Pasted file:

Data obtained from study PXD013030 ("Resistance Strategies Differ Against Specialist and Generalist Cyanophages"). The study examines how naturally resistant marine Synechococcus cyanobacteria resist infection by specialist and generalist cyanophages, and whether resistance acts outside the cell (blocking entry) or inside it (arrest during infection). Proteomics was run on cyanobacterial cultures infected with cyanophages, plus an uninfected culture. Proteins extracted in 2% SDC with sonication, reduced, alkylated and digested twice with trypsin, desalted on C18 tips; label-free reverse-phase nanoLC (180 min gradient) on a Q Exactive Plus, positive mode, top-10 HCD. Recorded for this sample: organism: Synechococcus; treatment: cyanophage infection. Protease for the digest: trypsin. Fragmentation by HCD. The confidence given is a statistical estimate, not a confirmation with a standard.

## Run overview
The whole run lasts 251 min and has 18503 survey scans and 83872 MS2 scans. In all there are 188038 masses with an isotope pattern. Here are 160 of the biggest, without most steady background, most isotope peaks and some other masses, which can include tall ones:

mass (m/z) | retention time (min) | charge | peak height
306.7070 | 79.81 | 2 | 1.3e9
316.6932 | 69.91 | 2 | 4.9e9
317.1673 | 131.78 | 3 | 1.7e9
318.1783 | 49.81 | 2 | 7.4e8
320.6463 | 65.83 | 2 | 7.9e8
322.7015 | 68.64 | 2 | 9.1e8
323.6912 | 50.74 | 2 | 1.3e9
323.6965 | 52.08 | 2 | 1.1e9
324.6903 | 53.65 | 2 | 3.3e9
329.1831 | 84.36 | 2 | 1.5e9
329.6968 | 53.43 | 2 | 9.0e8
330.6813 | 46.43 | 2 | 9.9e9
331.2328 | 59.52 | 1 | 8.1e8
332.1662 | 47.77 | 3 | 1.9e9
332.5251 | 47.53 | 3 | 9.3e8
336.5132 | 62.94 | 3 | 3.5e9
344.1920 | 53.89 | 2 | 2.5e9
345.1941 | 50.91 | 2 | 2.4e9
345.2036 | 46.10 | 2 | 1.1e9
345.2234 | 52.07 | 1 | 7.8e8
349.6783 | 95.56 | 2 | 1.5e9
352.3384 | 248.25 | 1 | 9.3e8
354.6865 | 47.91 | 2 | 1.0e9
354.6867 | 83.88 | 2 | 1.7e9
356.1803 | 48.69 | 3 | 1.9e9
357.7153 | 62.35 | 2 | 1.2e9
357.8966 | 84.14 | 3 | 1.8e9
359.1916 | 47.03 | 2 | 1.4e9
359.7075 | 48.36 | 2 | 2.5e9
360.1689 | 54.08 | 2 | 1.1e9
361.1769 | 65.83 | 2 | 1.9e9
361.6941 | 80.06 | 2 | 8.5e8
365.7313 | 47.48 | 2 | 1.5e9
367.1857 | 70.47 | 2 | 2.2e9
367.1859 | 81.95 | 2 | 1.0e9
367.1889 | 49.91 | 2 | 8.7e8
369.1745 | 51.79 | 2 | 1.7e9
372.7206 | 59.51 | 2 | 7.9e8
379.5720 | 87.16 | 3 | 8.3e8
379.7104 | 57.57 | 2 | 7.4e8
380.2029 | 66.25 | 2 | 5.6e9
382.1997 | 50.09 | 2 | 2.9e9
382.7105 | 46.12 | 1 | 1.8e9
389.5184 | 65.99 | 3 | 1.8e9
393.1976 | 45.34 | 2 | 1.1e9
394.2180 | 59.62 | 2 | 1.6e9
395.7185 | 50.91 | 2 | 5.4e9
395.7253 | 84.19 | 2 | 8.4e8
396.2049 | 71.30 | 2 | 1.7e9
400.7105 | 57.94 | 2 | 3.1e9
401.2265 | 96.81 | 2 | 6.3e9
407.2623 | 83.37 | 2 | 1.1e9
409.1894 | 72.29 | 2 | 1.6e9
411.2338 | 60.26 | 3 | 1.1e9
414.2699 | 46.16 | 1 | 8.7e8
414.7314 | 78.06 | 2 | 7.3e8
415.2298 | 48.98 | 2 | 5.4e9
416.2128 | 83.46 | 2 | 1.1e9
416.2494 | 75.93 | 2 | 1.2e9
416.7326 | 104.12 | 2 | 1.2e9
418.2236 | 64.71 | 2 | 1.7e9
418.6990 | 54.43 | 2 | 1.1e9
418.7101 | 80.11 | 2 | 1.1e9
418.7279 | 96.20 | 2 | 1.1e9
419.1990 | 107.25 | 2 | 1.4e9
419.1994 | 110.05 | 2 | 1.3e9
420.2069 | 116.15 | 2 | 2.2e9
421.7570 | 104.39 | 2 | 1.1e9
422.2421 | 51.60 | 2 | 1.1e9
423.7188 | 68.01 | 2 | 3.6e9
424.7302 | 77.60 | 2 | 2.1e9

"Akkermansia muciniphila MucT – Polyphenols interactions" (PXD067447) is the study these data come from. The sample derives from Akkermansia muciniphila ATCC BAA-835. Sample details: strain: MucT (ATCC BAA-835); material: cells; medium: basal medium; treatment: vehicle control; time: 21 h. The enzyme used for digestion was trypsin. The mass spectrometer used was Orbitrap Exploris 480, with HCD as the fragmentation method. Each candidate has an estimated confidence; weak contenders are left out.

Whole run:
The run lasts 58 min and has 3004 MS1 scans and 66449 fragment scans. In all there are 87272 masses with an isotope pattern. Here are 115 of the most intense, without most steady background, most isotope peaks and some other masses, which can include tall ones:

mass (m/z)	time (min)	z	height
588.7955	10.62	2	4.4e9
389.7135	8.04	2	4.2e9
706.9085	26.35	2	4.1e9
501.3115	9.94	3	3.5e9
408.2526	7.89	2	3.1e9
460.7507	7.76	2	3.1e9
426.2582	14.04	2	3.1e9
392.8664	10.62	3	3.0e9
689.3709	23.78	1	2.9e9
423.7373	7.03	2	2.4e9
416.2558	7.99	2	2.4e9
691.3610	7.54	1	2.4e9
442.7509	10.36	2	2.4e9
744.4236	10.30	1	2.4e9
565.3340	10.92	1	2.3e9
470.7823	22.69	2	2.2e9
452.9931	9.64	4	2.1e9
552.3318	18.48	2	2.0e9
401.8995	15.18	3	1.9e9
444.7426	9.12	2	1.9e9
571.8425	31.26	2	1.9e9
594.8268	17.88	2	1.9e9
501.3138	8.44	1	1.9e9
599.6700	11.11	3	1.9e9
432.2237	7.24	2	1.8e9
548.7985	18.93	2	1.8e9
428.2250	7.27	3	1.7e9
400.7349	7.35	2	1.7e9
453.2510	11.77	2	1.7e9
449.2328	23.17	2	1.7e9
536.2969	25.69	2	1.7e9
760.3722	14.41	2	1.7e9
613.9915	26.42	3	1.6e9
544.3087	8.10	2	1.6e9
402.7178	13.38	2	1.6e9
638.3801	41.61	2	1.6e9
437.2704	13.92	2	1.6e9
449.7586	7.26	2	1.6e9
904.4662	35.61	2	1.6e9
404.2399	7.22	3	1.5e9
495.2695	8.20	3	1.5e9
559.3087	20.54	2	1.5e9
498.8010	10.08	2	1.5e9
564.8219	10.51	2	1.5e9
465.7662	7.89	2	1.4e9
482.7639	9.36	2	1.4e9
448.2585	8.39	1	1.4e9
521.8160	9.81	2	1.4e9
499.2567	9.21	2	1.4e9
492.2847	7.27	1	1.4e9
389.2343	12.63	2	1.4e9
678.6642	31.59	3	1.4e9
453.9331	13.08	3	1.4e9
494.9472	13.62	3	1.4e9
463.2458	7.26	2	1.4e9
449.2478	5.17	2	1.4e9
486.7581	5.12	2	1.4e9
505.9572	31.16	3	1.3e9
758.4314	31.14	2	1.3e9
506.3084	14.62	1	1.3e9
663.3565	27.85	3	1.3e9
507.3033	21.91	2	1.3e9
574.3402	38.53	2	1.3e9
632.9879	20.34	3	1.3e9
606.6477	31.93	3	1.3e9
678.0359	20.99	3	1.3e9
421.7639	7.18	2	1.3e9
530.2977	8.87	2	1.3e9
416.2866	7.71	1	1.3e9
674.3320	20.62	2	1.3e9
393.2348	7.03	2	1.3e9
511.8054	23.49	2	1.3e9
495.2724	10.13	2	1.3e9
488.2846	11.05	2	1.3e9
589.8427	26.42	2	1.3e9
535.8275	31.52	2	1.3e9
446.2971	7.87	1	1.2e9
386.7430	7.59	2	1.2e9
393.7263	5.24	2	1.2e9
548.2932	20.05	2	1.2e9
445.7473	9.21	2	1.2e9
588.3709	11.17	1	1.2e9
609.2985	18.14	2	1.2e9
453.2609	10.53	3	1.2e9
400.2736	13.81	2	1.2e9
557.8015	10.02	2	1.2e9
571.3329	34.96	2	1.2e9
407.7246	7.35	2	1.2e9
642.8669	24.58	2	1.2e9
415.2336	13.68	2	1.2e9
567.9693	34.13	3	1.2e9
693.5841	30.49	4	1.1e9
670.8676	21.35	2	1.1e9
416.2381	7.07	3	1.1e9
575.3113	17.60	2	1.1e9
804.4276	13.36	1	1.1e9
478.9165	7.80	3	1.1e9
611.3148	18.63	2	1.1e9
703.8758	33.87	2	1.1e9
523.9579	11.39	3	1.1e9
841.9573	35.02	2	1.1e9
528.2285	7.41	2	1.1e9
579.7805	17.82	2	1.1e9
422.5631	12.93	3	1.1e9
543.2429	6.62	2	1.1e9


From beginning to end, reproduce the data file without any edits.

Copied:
Data obtained from study PXD013030 ("Resistance Strategies Differ Against Specialist and Generalist Cyanophages"). The study examines how naturally resistant marine Synechococcus cyanobacteria resist infection by specialist and generalist cyanophages, and whether resistance acts outside the cell (blocking entry) or inside it (arrest during infection). Proteomics was run on cyanobacterial cultures infected with cyanophages, plus an uninfected culture. Proteins extracted in 2% SDC with sonication, reduced, alkylated and digested twice with trypsin, desalted on C18 tips; label-free reverse-phase nanoLC (180 min gradient) on a Q Exactive Plus, positive mode, top-10 HCD. Recorded for this sample: organism: Synechococcus; treatment: cyanophage infection. Protease for the digest: trypsin. Fragmentation by HCD. The confidence given is a statistical estimate, not a confirmation with a standard.

## Run overview
The whole run lasts 251 min and has 18503 survey scans and 83872 MS2 scans. In all there are 188038 masses with an isotope pattern. Here are 160 of the biggest, without most steady background, most isotope peaks and some other masses, which can include tall ones:

mass (m/z) | retention time (min) | charge | peak height
306.7070 | 79.81 | 2 | 1.3e9
316.6932 | 69.91 | 2 | 4.9e9
317.1673 | 131.78 | 3 | 1.7e9
318.1783 | 49.81 | 2 | 7.4e8
320.6463 | 65.83 | 2 | 7.9e8
322.7015 | 68.64 | 2 | 9.1e8
323.6912 | 50.74 | 2 | 1.3e9
323.6965 | 52.08 | 2 | 1.1e9
324.6903 | 53.65 | 2 | 3.3e9
329.1831 | 84.36 | 2 | 1.5e9
329.6968 | 53.43 | 2 | 9.0e8
330.6813 | 46.43 | 2 | 9.9e9
331.2328 | 59.52 | 1 | 8.1e8
332.1662 | 47.77 | 3 | 1.9e9
332.5251 | 47.53 | 3 | 9.3e8
336.5132 | 62.94 | 3 | 3.5e9
344.1920 | 53.89 | 2 | 2.5e9
345.1941 | 50.91 | 2 | 2.4e9
345.2036 | 46.10 | 2 | 1.1e9
345.2234 | 52.07 | 1 | 7.8e8
349.6783 | 95.56 | 2 | 1.5e9
352.3384 | 248.25 | 1 | 9.3e8
354.6865 | 47.91 | 2 | 1.0e9
354.6867 | 83.88 | 2 | 1.7e9
356.1803 | 48.69 | 3 | 1.9e9
357.7153 | 62.35 | 2 | 1.2e9
357.8966 | 84.14 | 3 | 1.8e9
359.1916 | 47.03 | 2 | 1.4e9
359.7075 | 48.36 | 2 | 2.5e9
360.1689 | 54.08 | 2 | 1.1e9
361.1769 | 65.83 | 2 | 1.9e9
361.6941 | 80.06 | 2 | 8.5e8
365.7313 | 47.48 | 2 | 1.5e9
367.1857 | 70.47 | 2 | 2.2e9
367.1859 | 81.95 | 2 | 1.0e9
367.1889 | 49.91 | 2 | 8.7e8
369.1745 | 51.79 | 2 | 1.7e9
372.7206 | 59.51 | 2 | 7.9e8
379.5720 | 87.16 | 3 | 8.3e8
379.7104 | 57.57 | 2 | 7.4e8
380.2029 | 66.25 | 2 | 5.6e9
382.1997 | 50.09 | 2 | 2.9e9
382.7105 | 46.12 | 1 | 1.8e9
389.5184 | 65.99 | 3 | 1.8e9
393.1976 | 45.34 | 2 | 1.1e9
394.2180 | 59.62 | 2 | 1.6e9
395.7185 | 50.91 | 2 | 5.4e9
395.7253 | 84.19 | 2 | 8.4e8
396.2049 | 71.30 | 2 | 1.7e9
400.7105 | 57.94 | 2 | 3.1e9
401.2265 | 96.81 | 2 | 6.3e9
407.2623 | 83.37 | 2 | 1.1e9
409.1894 | 72.29 | 2 | 1.6e9
411.2338 | 60.26 | 3 | 1.1e9
414.2699 | 46.16 | 1 | 8.7e8
414.7314 | 78.06 | 2 | 7.3e8
415.2298 | 48.98 | 2 | 5.4e9
416.2128 | 83.46 | 2 | 1.1e9
416.2494 | 75.93 | 2 | 1.2e9
416.7326 | 104.12 | 2 | 1.2e9
418.2236 | 64.71 | 2 | 1.7e9
418.6990 | 54.43 | 2 | 1.1e9
418.7101 | 80.11 | 2 | 1.1e9
418.7279 | 96.20 | 2 | 1.1e9
419.1990 | 107.25 | 2 | 1.4e9
419.1994 | 110.05 | 2 | 1.3e9
420.2069 | 116.15 | 2 | 2.2e9
421.7570 | 104.39 | 2 | 1.1e9
422.2421 | 51.60 | 2 | 1.1e9
423.7188 | 68.01 | 2 | 3.6e9
424.7302 | 77.60 | 2 | 2.1e9

"Akkermansia muciniphila MucT – Polyphenols interactions" (PXD067447) is the study these data come from. The sample derives from Akkermansia muciniphila ATCC BAA-835. Sample details: strain: MucT (ATCC BAA-835); material: cells; medium: basal medium; treatment: vehicle control; time: 21 h. The enzyme used for digestion was trypsin. The mass spectrometer used was Orbitrap Exploris 480, with HCD as the fragmentation method. Each candidate has an estimated confidence; weak contenders are left out.

Whole run:
The run lasts 58 min and has 3004 MS1 scans and 66449 fragment scans. In all there are 87272 masses with an isotope pattern. Here are 115 of the most intense, without most steady background, most isotope peaks and some other masses, which can include tall ones:

mass (m/z)	time (min)	z	height
588.7955	10.62	2	4.4e9
389.7135	8.04	2	4.2e9
706.9085	26.35	2	4.1e9
501.3115	9.94	3	3.5e9
408.2526	7.89	2	3.1e9
460.7507	7.76	2	3.1e9
426.2582	14.04	2	3.1e9
392.8664	10.62	3	3.0e9
689.3709	23.78	1	2.9e9
423.7373	7.03	2	2.4e9
416.2558	7.99	2	2.4e9
691.3610	7.54	1	2.4e9
442.7509	10.36	2	2.4e9
744.4236	10.30	1	2.4e9
565.3340	10.92	1	2.3e9
470.7823	22.69	2	2.2e9
452.9931	9.64	4	2.1e9
552.3318	18.48	2	2.0e9
401.8995	15.18	3	1.9e9
444.7426	9.12	2	1.9e9
571.8425	31.26	2	1.9e9
594.8268	17.88	2	1.9e9
501.3138	8.44	1	1.9e9
599.6700	11.11	3	1.9e9
432.2237	7.24	2	1.8e9
548.7985	18.93	2	1.8e9
428.2250	7.27	3	1.7e9
400.7349	7.35	2	1.7e9
453.2510	11.77	2	1.7e9
449.2328	23.17	2	1.7e9
536.2969	25.69	2	1.7e9
760.3722	14.41	2	1.7e9
613.9915	26.42	3	1.6e9
544.3087	8.10	2	1.6e9
402.7178	13.38	2	1.6e9
638.3801	41.61	2	1.6e9
437.2704	13.92	2	1.6e9
449.7586	7.26	2	1.6e9
904.4662	35.61	2	1.6e9
404.2399	7.22	3	1.5e9
495.2695	8.20	3	1.5e9
559.3087	20.54	2	1.5e9
498.8010	10.08	2	1.5e9
564.8219	10.51	2	1.5e9
465.7662	7.89	2	1.4e9
482.7639	9.36	2	1.4e9
448.2585	8.39	1	1.4e9
521.8160	9.81	2	1.4e9
499.2567	9.21	2	1.4e9
492.2847	7.27	1	1.4e9
389.2343	12.63	2	1.4e9
678.6642	31.59	3	1.4e9
453.9331	13.08	3	1.4e9
494.9472	13.62	3	1.4e9
463.2458	7.26	2	1.4e9
449.2478	5.17	2	1.4e9
486.7581	5.12	2	1.4e9
505.9572	31.16	3	1.3e9
758.4314	31.14	2	1.3e9
506.3084	14.62	1	1.3e9
663.3565	27.85	3	1.3e9
507.3033	21.91	2	1.3e9
574.3402	38.53	2	1.3e9
632.9879	20.34	3	1.3e9
606.6477	31.93	3	1.3e9
678.0359	20.99	3	1.3e9
421.7639	7.18	2	1.3e9
530.2977	8.87	2	1.3e9
416.2866	7.71	1	1.3e9
674.3320	20.62	2	1.3e9
393.2348	7.03	2	1.3e9
511.8054	23.49	2	1.3e9
495.2724	10.13	2	1.3e9
488.2846	11.05	2	1.3e9
589.8427	26.42	2	1.3e9
535.8275	31.52	2	1.3e9
446.2971	7.87	1	1.2e9
386.7430	7.59	2	1.2e9
393.7263	5.24	2	1.2e9
548.2932	20.05	2	1.2e9
445.7473	9.21	2	1.2e9
588.3709	11.17	1	1.2e9
609.2985	18.14	2	1.2e9
453.2609	10.53	3	1.2e9
400.2736	13.81	2	1.2e9
557.8015	10.02	2	1.2e9
571.3329	34.96	2	1.2e9
407.7246	7.35	2	1.2e9
642.8669	24.58	2	1.2e9
415.2336	13.68	2	1.2e9
567.9693	34.13	3	1.2e9
693.5841	30.49	4	1.1e9
670.8676	21.35	2	1.1e9
416.2381	7.07	3	1.1e9
575.3113	17.60	2	1.1e9
804.4276	13.36	1	1.1e9
478.9165	7.80	3	1.1e9
611.3148	18.63	2	1.1e9
703.8758	33.87	2	1.1e9
523.9579	11.39	3	1.1e9
841.9573	35.02	2	1.1e9
528.2285	7.41	2	1.1e9
579.7805	17.82	2	1.1e9
422.5631	12.93	3	1.1e9
543.2429	6.62	2	1.1e9